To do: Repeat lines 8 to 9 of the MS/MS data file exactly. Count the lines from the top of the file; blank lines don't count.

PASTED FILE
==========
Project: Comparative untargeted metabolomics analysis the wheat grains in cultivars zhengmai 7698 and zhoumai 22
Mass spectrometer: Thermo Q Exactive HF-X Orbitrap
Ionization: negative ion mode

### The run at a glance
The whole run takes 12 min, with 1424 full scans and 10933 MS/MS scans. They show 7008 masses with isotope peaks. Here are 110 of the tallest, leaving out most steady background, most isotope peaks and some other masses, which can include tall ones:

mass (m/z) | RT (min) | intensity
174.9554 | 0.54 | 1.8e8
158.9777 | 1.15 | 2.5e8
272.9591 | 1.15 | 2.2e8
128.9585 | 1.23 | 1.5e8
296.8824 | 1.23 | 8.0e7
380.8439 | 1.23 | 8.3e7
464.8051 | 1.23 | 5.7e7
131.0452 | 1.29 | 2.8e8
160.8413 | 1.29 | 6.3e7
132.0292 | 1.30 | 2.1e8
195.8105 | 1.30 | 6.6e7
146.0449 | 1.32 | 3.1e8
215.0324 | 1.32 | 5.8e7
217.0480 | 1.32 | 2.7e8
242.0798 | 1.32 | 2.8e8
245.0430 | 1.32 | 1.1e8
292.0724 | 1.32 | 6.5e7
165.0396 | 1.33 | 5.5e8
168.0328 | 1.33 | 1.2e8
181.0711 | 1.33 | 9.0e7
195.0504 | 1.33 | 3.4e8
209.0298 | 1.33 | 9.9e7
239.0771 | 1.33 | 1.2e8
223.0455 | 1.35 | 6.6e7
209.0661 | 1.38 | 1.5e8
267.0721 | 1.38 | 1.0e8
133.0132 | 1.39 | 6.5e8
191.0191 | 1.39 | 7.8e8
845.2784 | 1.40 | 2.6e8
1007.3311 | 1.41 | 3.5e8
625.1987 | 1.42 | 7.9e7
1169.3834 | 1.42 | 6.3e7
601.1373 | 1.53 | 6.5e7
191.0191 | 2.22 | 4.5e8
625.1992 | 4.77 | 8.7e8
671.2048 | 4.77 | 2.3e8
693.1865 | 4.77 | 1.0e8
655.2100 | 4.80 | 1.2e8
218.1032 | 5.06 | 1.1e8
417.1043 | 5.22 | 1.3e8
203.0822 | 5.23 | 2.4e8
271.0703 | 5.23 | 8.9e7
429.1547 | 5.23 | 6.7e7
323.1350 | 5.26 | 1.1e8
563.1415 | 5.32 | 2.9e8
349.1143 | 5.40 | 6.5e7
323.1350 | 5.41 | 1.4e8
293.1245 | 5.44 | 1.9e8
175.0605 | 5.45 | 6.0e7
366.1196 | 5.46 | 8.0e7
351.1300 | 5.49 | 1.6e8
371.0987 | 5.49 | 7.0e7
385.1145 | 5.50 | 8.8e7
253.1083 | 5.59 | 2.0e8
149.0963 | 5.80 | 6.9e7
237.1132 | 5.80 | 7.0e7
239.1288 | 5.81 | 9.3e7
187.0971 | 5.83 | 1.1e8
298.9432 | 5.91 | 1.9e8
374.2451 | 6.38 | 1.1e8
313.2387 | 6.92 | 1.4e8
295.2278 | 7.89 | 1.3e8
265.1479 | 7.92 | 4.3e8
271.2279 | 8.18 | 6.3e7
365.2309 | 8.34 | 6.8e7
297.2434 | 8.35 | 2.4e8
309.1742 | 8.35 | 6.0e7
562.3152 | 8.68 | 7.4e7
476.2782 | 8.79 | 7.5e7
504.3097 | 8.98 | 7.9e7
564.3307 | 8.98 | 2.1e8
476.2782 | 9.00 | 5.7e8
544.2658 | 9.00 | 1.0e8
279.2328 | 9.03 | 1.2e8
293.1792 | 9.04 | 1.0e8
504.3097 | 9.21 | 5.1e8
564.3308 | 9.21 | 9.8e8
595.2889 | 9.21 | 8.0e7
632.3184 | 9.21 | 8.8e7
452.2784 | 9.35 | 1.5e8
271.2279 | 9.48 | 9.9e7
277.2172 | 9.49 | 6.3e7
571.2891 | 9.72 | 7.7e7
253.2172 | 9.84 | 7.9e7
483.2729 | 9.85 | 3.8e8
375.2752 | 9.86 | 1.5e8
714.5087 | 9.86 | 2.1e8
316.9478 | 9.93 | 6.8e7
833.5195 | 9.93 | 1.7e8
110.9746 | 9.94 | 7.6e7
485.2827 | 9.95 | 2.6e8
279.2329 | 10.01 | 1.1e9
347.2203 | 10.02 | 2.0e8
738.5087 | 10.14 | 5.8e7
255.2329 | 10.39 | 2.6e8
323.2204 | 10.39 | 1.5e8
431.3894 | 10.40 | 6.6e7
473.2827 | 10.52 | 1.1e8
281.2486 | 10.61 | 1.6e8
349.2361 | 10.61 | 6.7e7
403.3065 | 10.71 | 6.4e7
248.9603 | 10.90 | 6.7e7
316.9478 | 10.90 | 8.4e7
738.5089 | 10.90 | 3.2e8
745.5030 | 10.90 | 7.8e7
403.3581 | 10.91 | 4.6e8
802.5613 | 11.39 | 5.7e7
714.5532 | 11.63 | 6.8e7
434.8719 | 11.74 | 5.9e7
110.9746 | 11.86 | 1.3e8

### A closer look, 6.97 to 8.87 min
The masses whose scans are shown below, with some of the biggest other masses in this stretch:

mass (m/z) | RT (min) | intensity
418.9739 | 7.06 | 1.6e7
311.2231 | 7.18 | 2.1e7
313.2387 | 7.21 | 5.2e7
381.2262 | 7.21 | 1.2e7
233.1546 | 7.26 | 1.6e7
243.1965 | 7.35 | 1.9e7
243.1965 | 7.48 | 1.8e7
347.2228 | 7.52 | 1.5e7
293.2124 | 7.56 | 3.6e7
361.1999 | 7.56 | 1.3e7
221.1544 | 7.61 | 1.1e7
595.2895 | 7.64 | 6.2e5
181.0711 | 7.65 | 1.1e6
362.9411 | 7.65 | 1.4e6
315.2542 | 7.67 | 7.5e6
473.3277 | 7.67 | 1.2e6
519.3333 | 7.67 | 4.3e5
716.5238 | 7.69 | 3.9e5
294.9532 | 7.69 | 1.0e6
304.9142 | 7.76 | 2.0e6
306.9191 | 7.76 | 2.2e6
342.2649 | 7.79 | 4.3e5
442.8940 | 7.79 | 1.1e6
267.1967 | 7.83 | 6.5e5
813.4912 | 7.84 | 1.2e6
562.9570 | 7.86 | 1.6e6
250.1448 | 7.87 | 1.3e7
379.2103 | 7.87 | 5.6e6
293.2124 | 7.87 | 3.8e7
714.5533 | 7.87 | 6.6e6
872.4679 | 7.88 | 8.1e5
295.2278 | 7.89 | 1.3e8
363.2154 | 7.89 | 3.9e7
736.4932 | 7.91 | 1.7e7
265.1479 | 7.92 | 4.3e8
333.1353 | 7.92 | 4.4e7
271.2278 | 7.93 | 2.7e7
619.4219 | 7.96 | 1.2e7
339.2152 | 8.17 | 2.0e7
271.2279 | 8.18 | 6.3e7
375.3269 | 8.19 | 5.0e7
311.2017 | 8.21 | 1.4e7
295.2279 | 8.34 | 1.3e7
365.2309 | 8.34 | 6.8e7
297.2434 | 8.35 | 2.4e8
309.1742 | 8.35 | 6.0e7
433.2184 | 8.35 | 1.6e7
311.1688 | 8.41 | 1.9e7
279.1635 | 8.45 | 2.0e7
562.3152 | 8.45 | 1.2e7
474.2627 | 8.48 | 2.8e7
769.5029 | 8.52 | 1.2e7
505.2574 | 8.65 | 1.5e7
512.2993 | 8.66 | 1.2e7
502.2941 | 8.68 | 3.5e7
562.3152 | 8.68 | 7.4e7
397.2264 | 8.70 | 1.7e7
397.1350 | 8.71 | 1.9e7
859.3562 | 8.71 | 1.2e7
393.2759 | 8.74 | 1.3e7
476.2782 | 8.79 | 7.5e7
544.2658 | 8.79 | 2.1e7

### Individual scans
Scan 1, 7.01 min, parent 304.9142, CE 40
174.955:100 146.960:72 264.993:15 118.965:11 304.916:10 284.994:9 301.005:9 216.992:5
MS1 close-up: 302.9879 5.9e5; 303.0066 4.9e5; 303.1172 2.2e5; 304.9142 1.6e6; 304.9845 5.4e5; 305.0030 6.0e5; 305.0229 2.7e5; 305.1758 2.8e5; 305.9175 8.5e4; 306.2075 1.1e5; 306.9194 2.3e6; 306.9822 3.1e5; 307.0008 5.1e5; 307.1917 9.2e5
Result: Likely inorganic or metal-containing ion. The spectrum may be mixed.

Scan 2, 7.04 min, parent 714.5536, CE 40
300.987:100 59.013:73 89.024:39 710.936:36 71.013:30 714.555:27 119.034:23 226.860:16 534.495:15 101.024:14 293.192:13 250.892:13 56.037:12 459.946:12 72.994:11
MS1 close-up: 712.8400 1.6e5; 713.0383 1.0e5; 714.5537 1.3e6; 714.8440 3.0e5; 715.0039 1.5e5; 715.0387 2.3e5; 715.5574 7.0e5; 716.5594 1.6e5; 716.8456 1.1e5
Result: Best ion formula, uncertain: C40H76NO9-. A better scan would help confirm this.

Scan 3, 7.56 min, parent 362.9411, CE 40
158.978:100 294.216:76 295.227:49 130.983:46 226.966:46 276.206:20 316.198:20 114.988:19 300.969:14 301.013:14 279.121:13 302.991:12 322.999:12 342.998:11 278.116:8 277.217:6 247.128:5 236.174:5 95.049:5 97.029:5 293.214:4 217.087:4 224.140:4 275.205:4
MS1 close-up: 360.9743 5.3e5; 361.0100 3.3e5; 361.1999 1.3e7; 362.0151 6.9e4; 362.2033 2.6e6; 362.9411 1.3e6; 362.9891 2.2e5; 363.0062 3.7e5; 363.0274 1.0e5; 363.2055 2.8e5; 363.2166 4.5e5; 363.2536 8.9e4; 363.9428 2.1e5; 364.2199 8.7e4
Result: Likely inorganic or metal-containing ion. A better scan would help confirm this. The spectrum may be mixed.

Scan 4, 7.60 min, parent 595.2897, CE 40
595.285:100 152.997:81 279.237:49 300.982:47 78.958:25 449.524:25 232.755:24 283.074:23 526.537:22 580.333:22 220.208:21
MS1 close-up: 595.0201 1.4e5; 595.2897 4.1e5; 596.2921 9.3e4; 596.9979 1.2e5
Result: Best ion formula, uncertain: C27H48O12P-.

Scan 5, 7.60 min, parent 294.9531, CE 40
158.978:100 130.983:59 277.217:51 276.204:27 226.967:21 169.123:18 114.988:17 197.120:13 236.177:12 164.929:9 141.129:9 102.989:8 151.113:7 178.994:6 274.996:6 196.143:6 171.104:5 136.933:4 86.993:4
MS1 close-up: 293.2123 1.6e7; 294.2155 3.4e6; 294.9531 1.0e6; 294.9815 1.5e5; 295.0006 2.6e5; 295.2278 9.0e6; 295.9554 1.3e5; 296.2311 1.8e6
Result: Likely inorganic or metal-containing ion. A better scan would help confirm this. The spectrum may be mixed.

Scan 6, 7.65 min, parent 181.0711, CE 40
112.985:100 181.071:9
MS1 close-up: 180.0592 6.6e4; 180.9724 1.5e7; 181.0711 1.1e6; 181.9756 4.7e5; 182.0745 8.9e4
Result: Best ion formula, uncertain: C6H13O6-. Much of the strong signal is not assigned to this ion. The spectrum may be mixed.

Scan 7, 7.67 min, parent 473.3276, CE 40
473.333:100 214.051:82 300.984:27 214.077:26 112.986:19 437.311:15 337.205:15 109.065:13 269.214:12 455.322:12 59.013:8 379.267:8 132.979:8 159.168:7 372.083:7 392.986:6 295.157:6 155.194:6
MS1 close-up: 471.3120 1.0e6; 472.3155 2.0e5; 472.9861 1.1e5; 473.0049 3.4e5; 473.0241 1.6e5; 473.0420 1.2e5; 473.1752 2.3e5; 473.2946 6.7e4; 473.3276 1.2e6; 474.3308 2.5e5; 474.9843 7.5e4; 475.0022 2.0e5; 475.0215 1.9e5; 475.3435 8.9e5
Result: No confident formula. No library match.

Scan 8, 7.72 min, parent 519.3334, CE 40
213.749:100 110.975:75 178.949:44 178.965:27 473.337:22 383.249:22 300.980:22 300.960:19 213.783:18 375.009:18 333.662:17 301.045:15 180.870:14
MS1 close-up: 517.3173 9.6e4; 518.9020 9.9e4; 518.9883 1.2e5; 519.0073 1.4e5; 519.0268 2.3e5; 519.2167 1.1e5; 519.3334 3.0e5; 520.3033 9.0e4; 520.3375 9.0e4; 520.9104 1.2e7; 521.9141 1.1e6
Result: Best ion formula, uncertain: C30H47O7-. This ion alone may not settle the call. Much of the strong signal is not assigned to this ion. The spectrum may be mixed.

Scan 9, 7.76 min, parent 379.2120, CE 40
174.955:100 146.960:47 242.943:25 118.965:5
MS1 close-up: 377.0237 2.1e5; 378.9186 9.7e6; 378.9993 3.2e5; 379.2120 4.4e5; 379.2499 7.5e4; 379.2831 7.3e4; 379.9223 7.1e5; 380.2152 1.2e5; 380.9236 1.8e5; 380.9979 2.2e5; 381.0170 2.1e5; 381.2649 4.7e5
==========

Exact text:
158.9777 | 1.15 | 2.5e8
272.9591 | 1.15 | 2.2e8